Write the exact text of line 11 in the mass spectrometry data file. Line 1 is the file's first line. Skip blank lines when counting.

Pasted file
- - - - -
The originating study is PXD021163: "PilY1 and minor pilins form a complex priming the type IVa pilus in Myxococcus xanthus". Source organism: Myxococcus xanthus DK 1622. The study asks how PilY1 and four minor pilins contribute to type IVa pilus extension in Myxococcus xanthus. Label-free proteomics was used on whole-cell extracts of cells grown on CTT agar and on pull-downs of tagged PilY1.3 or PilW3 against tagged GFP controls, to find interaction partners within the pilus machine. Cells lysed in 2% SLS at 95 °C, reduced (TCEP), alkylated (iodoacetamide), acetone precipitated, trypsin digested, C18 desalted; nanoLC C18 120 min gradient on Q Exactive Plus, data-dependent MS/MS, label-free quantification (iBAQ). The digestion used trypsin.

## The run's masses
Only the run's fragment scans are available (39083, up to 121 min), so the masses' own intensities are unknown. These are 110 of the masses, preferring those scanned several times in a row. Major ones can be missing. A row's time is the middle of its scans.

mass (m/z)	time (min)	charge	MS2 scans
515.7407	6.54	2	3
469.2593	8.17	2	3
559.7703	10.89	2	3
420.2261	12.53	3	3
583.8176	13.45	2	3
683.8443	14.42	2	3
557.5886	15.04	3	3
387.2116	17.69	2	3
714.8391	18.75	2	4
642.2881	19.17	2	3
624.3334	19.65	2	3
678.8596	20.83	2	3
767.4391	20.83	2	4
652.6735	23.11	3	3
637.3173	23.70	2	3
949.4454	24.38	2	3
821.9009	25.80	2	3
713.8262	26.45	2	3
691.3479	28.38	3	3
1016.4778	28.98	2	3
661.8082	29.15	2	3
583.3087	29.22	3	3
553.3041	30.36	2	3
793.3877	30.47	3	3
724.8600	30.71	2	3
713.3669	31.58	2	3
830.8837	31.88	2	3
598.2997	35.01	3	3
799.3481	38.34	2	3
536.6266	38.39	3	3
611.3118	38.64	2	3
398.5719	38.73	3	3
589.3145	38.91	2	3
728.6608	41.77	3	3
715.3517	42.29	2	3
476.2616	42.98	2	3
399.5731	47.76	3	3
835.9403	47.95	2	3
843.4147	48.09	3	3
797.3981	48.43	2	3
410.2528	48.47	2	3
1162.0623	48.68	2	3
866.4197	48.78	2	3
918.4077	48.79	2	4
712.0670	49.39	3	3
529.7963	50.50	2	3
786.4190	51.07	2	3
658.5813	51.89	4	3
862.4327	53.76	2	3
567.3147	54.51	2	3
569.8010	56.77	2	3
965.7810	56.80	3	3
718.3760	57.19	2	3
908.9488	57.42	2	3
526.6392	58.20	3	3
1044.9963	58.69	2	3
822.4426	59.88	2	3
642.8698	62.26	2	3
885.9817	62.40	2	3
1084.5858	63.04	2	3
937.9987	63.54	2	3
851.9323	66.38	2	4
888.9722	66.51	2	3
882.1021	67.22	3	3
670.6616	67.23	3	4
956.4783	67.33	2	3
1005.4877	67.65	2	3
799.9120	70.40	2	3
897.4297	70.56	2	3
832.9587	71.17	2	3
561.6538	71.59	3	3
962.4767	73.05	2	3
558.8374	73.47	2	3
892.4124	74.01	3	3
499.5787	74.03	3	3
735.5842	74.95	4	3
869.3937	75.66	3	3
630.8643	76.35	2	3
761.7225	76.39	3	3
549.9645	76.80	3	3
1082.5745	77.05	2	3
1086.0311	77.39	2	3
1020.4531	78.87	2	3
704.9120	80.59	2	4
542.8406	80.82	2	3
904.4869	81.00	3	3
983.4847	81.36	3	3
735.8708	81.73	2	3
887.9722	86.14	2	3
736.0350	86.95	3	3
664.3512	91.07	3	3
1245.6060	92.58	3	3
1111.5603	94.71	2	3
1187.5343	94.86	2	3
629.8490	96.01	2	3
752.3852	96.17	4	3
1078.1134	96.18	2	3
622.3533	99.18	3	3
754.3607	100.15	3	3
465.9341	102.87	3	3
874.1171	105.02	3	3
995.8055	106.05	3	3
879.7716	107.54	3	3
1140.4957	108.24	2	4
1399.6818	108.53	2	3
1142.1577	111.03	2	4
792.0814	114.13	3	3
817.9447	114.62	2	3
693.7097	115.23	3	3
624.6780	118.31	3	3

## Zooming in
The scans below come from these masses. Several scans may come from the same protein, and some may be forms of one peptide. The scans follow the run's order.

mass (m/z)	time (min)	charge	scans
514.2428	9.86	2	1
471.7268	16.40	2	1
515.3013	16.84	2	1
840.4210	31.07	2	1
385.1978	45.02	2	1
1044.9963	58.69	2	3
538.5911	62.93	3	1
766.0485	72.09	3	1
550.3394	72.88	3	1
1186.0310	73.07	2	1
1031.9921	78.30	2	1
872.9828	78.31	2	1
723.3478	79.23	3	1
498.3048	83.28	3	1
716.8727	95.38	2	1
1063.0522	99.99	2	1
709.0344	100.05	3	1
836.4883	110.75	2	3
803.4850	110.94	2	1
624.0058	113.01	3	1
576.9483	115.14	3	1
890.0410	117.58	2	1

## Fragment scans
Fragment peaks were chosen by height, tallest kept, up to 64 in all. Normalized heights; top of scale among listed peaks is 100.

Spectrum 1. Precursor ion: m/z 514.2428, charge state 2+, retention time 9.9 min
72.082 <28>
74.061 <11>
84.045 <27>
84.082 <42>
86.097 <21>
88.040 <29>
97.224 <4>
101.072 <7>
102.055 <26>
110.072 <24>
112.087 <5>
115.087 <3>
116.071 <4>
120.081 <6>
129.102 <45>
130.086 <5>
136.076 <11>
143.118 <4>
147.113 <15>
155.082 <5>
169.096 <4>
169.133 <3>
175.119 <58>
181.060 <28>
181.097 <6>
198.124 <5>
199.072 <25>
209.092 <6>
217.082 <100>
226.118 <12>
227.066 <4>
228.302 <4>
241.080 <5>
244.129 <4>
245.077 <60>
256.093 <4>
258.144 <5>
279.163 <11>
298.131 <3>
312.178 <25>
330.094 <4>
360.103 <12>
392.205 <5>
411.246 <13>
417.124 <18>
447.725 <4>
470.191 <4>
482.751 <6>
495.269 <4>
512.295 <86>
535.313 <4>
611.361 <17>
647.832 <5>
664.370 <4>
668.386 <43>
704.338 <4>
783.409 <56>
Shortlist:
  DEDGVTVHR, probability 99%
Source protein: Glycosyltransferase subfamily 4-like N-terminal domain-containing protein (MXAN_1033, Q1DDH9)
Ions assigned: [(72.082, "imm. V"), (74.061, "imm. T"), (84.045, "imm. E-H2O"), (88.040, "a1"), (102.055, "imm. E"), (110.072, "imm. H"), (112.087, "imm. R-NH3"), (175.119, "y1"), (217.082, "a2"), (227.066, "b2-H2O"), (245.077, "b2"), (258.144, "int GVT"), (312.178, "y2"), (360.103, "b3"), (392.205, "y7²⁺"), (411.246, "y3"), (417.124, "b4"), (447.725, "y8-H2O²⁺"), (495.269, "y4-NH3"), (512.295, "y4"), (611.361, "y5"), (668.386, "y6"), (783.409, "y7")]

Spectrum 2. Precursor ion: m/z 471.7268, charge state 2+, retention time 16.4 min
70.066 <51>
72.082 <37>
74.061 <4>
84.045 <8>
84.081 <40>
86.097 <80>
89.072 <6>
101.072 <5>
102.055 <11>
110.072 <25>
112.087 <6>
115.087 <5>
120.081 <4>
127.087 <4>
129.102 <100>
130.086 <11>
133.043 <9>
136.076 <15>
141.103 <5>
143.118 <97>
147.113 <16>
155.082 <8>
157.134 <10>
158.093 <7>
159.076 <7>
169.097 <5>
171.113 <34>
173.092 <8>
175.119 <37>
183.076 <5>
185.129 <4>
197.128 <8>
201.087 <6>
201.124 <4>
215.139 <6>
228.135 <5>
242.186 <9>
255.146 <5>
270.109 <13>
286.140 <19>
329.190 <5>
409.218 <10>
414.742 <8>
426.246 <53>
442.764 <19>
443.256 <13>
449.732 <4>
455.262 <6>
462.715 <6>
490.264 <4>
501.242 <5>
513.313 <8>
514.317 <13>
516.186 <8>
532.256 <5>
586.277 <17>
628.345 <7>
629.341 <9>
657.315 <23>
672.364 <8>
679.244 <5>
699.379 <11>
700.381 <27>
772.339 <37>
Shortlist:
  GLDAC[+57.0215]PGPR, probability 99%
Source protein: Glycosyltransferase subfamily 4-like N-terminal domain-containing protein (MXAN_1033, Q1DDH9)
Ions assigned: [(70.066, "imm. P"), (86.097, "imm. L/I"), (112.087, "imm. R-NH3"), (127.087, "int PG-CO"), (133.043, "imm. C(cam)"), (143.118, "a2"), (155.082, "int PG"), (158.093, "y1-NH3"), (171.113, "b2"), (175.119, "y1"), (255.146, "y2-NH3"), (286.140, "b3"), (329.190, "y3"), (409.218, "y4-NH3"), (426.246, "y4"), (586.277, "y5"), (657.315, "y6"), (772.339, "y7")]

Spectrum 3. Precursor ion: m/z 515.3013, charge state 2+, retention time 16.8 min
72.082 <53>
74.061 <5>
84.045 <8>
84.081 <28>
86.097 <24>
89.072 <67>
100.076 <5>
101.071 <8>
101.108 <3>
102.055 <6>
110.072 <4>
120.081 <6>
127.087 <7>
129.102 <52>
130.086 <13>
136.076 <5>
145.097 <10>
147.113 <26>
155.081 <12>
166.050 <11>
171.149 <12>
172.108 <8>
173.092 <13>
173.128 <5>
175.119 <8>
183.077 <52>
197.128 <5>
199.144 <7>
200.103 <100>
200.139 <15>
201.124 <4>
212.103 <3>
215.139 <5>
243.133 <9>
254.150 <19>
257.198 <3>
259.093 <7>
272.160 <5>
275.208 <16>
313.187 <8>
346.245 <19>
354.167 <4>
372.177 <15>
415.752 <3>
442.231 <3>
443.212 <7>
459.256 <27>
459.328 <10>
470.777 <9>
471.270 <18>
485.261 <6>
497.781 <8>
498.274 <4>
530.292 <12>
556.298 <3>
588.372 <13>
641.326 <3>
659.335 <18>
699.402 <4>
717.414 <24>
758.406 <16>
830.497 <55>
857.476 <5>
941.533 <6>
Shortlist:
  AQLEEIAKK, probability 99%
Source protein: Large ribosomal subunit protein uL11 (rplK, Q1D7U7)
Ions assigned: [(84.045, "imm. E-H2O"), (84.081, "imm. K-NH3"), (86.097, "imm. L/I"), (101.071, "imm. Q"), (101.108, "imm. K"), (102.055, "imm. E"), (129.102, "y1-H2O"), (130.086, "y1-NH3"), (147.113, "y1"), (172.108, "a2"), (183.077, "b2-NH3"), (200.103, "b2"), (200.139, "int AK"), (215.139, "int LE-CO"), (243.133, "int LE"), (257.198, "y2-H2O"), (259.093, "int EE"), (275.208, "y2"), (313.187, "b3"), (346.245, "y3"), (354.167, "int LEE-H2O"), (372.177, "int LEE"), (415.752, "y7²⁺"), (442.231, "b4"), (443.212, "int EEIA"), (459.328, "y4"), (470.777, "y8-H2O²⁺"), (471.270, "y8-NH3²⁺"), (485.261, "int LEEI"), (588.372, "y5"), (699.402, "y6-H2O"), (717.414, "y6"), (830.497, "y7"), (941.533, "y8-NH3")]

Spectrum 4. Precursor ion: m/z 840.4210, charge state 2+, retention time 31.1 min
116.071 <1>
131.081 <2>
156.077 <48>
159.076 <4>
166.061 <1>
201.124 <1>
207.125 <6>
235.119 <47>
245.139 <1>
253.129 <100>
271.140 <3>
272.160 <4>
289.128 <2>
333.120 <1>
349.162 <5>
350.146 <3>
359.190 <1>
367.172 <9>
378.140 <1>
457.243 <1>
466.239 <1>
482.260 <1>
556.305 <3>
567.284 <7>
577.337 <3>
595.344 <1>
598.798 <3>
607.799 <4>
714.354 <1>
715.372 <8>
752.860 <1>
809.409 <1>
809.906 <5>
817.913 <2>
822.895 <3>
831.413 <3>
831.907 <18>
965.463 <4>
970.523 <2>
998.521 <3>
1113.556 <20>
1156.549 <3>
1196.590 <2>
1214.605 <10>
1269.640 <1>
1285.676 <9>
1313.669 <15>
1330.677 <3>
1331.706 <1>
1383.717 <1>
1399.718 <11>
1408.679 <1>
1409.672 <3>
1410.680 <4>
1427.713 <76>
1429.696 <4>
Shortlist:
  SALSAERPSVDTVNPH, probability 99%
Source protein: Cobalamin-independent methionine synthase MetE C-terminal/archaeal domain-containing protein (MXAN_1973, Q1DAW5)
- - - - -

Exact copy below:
557.5886	15.04	3	3